Gates' team has played this game before--a nimble competitor with innovative technology eventually gets crushed by the slow but inexorable force of Microsoft's market dominance (abetted by sometimes unsavory business practices). But this time, the ending might be different because virtualization fundamentally changes the rules. Microsoft's tried-and-true strategy may not work, in part because what gives Microsoft its strength--the operating system--is losing its clout.That's because the general-purpose operating system is being squeezed from above and below. Application vendors can build their own microkernels designed to run in a virtual environment, knocking the conventional OS right off the server.

Second--and perhaps more significant--the hypervisor is becoming the main mediator among the components of a data center ecosystem. Large and small vendors alike are building or enhancing their product lines to tap into the hypervisor as a control point, for tracking resource use, provisioning and moving virtual machines, and tying into storage systems.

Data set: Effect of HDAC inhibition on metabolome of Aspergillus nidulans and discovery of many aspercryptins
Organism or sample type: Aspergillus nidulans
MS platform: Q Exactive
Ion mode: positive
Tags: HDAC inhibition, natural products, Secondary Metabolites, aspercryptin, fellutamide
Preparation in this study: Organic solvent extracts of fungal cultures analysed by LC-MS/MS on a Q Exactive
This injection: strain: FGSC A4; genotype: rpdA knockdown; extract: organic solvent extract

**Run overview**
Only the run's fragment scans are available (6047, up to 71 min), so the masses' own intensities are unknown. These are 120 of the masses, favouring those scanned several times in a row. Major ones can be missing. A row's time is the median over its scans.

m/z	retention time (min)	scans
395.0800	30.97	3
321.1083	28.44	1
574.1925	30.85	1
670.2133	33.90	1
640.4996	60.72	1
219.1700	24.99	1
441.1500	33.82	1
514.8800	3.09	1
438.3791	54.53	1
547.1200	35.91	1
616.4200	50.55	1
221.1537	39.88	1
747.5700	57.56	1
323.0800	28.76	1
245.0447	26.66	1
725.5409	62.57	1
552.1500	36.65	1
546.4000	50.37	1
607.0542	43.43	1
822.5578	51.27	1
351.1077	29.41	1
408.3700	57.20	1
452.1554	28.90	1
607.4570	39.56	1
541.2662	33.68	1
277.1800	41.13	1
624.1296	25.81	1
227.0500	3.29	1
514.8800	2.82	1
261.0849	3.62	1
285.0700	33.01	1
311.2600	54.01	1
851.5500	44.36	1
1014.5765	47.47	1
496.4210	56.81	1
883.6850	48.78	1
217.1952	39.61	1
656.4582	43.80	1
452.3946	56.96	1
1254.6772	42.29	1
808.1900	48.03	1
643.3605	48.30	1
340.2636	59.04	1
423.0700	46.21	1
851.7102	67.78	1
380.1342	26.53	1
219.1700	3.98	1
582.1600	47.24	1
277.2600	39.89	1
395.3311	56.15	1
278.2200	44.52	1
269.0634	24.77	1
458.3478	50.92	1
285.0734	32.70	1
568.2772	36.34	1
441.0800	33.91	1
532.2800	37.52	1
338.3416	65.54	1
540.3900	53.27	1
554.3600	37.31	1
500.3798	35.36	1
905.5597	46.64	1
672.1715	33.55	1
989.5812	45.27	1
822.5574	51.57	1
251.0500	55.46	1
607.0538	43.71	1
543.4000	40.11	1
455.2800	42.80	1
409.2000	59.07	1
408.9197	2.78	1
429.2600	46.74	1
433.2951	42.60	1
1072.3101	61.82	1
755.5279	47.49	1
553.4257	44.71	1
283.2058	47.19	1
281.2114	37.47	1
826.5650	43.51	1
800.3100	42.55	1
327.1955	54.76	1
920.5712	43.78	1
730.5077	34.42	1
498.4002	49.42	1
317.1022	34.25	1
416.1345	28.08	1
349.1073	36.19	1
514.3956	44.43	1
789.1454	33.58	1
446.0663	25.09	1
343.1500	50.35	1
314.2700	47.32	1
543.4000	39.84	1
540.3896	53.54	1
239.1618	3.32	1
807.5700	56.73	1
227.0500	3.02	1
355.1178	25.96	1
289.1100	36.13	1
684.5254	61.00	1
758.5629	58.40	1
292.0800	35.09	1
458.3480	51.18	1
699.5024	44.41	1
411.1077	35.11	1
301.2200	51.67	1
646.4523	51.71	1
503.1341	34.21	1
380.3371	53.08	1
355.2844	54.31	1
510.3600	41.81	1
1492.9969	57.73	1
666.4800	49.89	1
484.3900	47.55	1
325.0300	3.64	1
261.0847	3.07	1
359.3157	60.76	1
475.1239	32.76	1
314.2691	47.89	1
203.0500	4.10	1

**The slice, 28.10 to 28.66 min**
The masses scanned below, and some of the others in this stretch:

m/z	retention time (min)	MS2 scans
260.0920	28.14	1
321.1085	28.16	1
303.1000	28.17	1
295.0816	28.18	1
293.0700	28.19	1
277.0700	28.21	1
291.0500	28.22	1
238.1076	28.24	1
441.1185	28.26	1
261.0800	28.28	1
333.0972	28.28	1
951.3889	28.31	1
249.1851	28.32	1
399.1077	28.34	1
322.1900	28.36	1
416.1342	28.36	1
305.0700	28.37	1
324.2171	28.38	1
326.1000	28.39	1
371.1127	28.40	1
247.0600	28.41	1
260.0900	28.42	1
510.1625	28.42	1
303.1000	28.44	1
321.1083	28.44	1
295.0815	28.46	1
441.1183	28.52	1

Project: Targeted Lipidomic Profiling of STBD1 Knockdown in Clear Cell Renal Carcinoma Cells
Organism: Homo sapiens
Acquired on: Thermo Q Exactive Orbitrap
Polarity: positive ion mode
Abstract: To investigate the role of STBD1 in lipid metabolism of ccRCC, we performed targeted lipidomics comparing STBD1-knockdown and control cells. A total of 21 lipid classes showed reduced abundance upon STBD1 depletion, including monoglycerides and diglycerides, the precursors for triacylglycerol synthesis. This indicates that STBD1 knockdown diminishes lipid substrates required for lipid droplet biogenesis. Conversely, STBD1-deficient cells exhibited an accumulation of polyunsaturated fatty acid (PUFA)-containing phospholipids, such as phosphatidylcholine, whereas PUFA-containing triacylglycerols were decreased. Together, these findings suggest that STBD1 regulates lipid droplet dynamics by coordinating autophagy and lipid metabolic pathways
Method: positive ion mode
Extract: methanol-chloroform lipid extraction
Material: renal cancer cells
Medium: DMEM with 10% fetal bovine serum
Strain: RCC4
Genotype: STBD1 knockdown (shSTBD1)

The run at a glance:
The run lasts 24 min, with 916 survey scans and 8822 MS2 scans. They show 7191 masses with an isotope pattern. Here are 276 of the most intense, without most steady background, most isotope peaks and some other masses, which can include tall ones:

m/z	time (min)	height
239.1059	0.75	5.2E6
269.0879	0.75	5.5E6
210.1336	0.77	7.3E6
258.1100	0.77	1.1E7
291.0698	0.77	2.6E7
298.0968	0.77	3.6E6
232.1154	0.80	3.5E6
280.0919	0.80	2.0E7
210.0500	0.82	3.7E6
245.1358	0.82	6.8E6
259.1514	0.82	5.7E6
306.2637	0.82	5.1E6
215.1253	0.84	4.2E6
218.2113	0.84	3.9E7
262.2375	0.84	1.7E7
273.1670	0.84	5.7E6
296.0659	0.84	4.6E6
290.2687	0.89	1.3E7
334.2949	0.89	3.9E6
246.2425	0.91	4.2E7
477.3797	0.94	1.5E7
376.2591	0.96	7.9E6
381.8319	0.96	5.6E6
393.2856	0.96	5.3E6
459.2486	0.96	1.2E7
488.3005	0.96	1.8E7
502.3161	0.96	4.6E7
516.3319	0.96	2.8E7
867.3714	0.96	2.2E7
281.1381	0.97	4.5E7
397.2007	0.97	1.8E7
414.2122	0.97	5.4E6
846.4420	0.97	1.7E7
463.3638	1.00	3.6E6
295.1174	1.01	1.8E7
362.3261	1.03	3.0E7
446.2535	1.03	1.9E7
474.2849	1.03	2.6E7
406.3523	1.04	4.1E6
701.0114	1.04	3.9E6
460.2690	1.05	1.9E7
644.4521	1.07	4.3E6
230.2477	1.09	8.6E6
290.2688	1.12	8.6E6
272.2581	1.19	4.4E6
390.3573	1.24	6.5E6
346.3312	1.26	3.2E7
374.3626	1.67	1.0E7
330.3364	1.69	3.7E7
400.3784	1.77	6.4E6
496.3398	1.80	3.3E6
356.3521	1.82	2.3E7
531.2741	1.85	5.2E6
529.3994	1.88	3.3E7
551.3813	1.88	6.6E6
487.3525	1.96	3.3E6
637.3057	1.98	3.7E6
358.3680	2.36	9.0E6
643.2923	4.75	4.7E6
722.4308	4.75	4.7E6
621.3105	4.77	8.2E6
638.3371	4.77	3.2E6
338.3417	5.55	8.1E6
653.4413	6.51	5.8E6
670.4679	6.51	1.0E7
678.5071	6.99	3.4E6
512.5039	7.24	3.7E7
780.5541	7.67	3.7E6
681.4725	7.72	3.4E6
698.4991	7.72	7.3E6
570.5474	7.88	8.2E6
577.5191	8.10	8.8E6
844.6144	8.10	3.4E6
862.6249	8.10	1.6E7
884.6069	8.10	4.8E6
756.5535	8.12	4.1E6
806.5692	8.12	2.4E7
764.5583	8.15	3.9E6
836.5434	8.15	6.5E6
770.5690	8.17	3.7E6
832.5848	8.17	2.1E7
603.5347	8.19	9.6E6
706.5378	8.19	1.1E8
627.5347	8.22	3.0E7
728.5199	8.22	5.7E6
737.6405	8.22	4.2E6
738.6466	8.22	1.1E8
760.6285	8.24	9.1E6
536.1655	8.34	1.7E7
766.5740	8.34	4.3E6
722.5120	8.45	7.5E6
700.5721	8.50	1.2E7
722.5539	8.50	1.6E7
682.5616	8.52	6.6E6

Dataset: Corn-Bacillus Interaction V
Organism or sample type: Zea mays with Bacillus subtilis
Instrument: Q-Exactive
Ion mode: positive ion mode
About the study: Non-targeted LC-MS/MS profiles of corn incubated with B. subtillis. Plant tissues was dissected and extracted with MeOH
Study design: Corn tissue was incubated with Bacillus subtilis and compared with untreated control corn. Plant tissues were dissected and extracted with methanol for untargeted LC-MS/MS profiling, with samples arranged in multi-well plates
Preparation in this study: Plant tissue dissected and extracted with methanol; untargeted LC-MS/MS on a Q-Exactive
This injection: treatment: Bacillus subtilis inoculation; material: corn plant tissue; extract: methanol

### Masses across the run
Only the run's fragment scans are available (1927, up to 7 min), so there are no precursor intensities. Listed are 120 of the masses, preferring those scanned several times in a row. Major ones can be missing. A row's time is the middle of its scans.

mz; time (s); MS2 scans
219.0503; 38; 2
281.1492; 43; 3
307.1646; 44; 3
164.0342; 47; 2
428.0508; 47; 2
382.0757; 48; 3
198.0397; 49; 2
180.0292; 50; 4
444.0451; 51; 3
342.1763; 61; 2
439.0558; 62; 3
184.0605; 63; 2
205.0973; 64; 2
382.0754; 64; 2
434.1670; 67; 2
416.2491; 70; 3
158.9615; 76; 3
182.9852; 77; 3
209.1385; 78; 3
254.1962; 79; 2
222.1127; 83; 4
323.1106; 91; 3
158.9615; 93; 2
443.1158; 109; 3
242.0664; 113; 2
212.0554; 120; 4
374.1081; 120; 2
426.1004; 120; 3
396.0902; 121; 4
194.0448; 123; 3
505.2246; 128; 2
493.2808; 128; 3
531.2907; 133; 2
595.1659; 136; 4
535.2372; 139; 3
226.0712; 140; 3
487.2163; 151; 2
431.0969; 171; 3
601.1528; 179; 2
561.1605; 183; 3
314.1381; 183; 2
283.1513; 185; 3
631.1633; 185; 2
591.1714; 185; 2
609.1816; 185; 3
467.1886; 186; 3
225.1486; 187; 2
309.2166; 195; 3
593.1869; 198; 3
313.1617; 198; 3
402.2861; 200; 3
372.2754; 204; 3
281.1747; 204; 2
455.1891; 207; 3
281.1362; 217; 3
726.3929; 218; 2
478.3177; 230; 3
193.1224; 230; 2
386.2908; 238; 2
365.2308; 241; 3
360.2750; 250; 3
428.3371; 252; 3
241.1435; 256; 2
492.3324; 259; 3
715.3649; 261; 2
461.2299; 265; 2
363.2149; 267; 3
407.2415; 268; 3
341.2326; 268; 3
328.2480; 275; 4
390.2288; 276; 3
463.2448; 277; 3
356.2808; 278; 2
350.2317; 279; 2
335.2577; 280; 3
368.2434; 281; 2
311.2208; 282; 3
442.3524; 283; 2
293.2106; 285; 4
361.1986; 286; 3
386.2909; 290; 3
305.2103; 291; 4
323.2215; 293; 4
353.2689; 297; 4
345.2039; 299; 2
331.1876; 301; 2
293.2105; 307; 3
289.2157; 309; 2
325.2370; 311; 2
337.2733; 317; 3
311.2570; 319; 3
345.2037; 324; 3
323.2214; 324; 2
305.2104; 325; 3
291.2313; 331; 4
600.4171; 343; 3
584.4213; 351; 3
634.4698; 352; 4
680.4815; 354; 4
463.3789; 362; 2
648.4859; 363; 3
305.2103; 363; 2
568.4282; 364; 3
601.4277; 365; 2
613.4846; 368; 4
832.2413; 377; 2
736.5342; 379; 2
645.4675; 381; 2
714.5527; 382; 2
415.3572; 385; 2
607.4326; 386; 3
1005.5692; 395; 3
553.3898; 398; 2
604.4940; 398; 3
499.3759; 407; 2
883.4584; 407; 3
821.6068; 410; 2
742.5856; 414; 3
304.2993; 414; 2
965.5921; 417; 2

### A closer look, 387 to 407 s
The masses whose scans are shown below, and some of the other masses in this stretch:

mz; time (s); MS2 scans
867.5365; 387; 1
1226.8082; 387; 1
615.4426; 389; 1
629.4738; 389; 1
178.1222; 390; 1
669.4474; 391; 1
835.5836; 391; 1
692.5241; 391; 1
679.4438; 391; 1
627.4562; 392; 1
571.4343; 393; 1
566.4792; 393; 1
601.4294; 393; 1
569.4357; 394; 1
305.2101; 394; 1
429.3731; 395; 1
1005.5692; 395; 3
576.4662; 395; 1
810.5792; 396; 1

These developments don't preclude an operating system, but they do minimize its influence, especially as more enterprises embrace the full promise of virtualization--generalized pools of resources that can be applied on demand to various business needs.

In this environment, the operating system is locked inside a virtual machine and shipped from resource pool to resource pool like cargo on a container ship, captained by the hypervisor.

We'll look at how virtualization changes the game and examine VMware's prospects for dominating the server environment and sidelining the operating system.AN ENDANGERED OS?Applications will always need an operating system to run, right? Not with BEA's WebLogic Server Virtual Edition, or WLS-VE. It replaces the conventional OS with LiquidVM, a microkernel-based Java virtual machine. In turn, the Java VM runs directly on a VMware hypervisor, without the need for Windows or Linux. "We realized the hypervisor had eaten into a lot of what an application needs from an OS," says Guy Churchward, VP and product manager of WebLogic products at BEA.Java-based applications are ideal candidates for running without a general-purpose operating system, because they already run inside a Java virtual machine, which abstracts the OS functionality of Windows, Linux, and Unix variants. The Java VM provides some OS functions, including memory and CPU allocation, as well as networking (see chart, below). BEA added other capabilities, such as input/output management, that normally are handled by an operating system to the LiquidVM.